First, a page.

The most important part and heart of every gaming PC is the graphics card. In many cases, the value of this card exceeds that of the rest of the hardware. And that’s exactly why (or simply because of the brute performance of two NVIDIA GeForce RTX 2080 Ti in the NVLink network) enthusiasts want to draw attention to it.
RGB lighting is ideal for this purpose, as it allows noble components to shine in appropriate light. Here, too, MSI, ASUS and Gigabyte offer models that are specially compatible with their RGB software. In case there is space for several copies in the PC, the colour scheme and shape of the NVLink, SLI or Crossfire bridges should also be taken into account.
Power-hungry hardware and the associated large number of fans require a potent power supply. In most cases, this is more of a shadowy existence in the dark upper or lower corner of the case. The number of exceptions is small, but there are power supplies with integrated RGB lighting.
A fully modular design ensures clean cabling, so that only the cables that are actually required are connected to the power supply unit. Manufacturers such as Thermaltake offer models with illuminated fans as well as models with RGB interfaces. The Nonplusultra, FSP Fortron sells a power supply with illuminated water cooling connection and RGB fan.
What would a system of RGB components be without the matching housing – without a viewing window with a view into the interior, the entire installation would be null and void. housings with windows (or even more) existed before the RGB era. At that time, neon or UV tubes were still glued in, rather semiprofessionally, which provided one or the other eye-catcher at LAN parties, but the terms “cable management” or “aesthetics” were mostly foreign to the consumer sector. Mesh fronts with their grid structure provide better air supply and also offer the advantage that fans mounted behind them are more effective. There are also so called Benchtables without any outer casing, which gives a great view of all effects. However, this variant offers virtually no protection against external influences and is also inferior to the closed enclosures in terms of cooling technology due to the lack of air flow.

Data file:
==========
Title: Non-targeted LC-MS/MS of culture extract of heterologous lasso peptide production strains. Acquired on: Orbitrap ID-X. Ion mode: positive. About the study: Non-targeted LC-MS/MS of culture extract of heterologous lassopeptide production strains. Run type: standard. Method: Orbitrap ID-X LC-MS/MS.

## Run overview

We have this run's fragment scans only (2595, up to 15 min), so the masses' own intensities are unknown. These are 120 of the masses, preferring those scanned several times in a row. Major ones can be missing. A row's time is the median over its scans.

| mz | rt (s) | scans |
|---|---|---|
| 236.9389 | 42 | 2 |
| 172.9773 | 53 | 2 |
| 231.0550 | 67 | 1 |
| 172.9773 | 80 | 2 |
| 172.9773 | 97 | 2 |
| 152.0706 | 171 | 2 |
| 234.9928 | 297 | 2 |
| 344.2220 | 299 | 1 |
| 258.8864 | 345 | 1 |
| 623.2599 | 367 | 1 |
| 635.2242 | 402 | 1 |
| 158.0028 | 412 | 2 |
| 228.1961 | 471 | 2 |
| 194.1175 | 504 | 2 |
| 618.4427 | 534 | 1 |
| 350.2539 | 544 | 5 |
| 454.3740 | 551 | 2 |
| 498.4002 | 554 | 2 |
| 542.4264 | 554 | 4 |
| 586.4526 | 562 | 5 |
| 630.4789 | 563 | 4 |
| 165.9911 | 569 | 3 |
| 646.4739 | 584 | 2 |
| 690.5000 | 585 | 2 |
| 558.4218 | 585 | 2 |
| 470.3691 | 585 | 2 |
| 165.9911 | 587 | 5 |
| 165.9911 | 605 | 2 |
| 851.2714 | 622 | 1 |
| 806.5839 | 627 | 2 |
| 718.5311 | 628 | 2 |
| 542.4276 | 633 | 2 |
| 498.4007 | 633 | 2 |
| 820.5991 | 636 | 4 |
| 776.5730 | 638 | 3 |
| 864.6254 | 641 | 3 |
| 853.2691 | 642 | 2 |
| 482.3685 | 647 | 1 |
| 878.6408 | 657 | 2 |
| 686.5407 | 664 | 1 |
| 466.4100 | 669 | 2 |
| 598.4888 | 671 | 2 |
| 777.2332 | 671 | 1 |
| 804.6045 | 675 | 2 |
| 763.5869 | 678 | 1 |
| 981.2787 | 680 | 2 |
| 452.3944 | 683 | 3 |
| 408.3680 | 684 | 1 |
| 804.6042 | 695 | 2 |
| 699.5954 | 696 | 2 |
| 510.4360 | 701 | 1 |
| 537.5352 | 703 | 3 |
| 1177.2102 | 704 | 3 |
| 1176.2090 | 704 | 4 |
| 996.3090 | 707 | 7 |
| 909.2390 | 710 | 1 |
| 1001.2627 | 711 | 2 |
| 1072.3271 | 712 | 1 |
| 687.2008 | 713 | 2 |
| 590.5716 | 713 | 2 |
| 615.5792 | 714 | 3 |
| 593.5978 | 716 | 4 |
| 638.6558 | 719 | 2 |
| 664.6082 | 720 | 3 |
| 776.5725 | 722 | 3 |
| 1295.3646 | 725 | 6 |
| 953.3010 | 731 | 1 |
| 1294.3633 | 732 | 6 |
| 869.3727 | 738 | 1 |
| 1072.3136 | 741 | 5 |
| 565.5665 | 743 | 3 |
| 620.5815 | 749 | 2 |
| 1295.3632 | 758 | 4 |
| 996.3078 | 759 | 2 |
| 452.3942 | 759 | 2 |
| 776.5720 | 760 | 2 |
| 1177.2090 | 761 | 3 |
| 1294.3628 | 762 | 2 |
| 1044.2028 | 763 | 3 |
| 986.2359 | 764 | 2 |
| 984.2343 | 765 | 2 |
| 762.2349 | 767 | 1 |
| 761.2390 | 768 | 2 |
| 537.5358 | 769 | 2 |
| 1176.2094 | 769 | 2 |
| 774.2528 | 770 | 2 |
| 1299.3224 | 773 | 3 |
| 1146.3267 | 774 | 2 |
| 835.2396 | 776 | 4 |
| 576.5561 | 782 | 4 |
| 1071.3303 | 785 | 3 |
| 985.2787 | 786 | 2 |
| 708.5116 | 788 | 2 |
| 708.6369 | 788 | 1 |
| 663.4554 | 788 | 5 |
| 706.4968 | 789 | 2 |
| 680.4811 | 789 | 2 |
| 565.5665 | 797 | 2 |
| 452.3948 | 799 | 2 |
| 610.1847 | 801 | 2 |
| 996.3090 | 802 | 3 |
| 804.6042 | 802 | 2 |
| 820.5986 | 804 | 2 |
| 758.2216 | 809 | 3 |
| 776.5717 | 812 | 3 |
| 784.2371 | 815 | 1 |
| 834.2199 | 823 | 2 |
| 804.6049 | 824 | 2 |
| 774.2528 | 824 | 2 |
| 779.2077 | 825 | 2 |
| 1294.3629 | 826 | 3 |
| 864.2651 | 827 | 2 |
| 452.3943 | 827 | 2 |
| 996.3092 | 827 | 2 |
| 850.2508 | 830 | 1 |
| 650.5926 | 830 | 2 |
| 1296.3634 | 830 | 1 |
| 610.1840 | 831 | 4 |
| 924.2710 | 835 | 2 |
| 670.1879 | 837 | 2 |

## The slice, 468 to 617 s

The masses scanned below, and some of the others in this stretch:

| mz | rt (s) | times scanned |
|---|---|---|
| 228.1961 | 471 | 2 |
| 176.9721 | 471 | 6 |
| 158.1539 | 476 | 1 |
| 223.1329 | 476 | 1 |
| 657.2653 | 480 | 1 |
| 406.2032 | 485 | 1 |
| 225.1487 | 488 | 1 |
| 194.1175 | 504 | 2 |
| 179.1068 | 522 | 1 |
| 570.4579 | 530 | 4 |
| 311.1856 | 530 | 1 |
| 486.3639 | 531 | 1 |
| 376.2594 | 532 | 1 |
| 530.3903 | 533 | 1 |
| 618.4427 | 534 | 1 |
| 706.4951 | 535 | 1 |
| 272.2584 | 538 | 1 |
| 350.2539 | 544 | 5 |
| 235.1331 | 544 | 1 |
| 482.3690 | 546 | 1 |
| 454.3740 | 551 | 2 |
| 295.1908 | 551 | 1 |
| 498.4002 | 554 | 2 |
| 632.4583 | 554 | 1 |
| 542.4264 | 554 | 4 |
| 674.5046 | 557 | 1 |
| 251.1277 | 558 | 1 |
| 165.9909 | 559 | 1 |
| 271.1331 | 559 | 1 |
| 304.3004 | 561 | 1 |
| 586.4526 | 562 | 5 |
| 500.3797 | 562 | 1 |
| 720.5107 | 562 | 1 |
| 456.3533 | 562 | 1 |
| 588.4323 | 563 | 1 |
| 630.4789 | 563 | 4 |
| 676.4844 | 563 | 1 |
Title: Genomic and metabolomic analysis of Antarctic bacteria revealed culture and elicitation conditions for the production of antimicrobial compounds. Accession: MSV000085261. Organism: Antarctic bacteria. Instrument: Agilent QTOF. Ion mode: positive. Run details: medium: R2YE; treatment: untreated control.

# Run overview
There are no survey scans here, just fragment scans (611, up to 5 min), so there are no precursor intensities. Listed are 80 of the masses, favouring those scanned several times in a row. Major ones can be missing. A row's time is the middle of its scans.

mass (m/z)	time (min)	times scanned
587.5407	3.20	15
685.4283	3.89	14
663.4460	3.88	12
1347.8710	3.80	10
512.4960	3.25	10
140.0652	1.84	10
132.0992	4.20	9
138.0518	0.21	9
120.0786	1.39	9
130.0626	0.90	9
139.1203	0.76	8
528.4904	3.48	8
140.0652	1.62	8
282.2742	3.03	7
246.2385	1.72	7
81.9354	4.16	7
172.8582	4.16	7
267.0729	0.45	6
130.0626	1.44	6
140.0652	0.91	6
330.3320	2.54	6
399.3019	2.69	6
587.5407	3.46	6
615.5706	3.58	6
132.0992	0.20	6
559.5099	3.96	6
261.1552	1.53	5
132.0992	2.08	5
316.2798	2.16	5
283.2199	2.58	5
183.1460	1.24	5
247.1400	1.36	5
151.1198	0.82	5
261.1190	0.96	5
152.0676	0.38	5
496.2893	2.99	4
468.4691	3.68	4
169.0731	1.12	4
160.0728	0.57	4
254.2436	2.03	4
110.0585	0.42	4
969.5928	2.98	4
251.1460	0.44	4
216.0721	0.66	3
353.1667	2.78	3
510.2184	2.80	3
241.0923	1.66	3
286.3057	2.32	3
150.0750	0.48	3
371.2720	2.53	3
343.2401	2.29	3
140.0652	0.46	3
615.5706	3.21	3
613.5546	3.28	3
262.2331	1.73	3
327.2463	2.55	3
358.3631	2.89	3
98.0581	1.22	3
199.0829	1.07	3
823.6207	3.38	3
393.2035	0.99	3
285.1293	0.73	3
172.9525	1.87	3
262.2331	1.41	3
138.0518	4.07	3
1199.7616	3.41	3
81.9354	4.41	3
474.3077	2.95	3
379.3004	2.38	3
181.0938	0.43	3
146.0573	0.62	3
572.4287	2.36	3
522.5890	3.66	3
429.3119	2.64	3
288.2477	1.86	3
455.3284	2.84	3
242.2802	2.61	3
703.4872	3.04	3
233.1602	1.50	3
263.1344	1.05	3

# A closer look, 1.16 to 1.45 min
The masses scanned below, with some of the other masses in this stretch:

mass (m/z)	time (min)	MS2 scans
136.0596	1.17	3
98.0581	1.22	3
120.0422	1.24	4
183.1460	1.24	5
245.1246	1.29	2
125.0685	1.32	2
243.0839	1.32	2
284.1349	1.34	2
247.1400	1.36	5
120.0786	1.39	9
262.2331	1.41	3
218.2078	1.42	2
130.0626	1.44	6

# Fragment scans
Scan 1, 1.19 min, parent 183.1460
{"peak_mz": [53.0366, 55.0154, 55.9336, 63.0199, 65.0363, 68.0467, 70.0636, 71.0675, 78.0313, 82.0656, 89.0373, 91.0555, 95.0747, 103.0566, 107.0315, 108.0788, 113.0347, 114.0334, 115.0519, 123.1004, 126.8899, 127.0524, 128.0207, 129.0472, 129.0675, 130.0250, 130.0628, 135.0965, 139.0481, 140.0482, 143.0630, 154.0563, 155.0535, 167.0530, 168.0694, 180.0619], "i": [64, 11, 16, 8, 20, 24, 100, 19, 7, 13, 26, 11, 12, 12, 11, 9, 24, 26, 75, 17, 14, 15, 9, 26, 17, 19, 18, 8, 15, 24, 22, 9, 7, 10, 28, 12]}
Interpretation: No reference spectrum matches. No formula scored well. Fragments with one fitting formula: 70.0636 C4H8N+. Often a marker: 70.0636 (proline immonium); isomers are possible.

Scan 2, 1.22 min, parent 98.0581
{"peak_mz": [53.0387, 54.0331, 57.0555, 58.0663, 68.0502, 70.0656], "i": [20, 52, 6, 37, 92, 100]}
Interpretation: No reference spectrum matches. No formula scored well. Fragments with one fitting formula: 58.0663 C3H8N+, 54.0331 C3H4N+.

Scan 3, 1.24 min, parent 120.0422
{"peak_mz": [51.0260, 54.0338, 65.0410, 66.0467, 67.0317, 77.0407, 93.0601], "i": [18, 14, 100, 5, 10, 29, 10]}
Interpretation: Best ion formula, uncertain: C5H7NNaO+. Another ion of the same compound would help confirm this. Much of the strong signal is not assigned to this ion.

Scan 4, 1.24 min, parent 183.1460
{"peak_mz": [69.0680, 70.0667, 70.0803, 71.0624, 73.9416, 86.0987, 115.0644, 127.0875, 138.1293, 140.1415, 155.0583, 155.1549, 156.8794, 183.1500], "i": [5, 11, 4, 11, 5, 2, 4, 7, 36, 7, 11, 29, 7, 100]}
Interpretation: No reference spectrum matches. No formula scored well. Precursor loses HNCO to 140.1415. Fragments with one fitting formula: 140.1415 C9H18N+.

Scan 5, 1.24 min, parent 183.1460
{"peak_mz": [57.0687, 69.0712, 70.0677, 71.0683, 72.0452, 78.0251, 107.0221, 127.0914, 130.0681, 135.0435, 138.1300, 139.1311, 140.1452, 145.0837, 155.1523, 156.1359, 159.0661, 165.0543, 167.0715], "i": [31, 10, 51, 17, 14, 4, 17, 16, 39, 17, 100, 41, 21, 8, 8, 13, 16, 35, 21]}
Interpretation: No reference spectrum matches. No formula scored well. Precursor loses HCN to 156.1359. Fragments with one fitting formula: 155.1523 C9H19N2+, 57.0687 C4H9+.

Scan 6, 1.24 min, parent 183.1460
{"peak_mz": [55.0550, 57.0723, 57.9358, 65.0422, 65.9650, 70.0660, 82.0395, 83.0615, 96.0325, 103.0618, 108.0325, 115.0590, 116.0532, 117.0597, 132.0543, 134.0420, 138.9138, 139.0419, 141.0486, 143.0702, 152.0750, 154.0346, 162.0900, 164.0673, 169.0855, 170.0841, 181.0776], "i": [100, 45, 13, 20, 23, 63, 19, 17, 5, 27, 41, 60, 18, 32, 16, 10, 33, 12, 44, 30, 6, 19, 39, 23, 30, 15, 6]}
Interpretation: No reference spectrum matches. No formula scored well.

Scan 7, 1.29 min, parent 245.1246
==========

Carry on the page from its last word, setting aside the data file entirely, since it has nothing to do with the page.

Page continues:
Meanwhile, a large number of housings offer various options in terms of cable routing and management. These can often be hidden completely underneath the main board, in a shaft between the main board carriage and the outer wall. But there is also another way to put the cabling in a better light: With lighting that can either be installed by yourself or with housing models that are already assembled with RGB LEDs, such as the Enthoo Evolv X or Eclipse P350X by Phanteks.
Cables and adapters
If cable connections are to be used as a design element and eye-catcher, the use of RGB illuminated cables is recommended. In most cases, these are coated in white to conceal the actual cable colour and thus guarantee maximum colour fastness. Uniform lighting is made possible by the use of glass fibres located directly under the individual wires. Lian Li for example provides addressable 8- or 24-Pin-ATX- extension cable, which can either be controlled by your own controller or connected to a compatible motherboard via 3-Pin cable. SATA- or cable for power supply with Molex plug (as for example for older optical drives) is not available.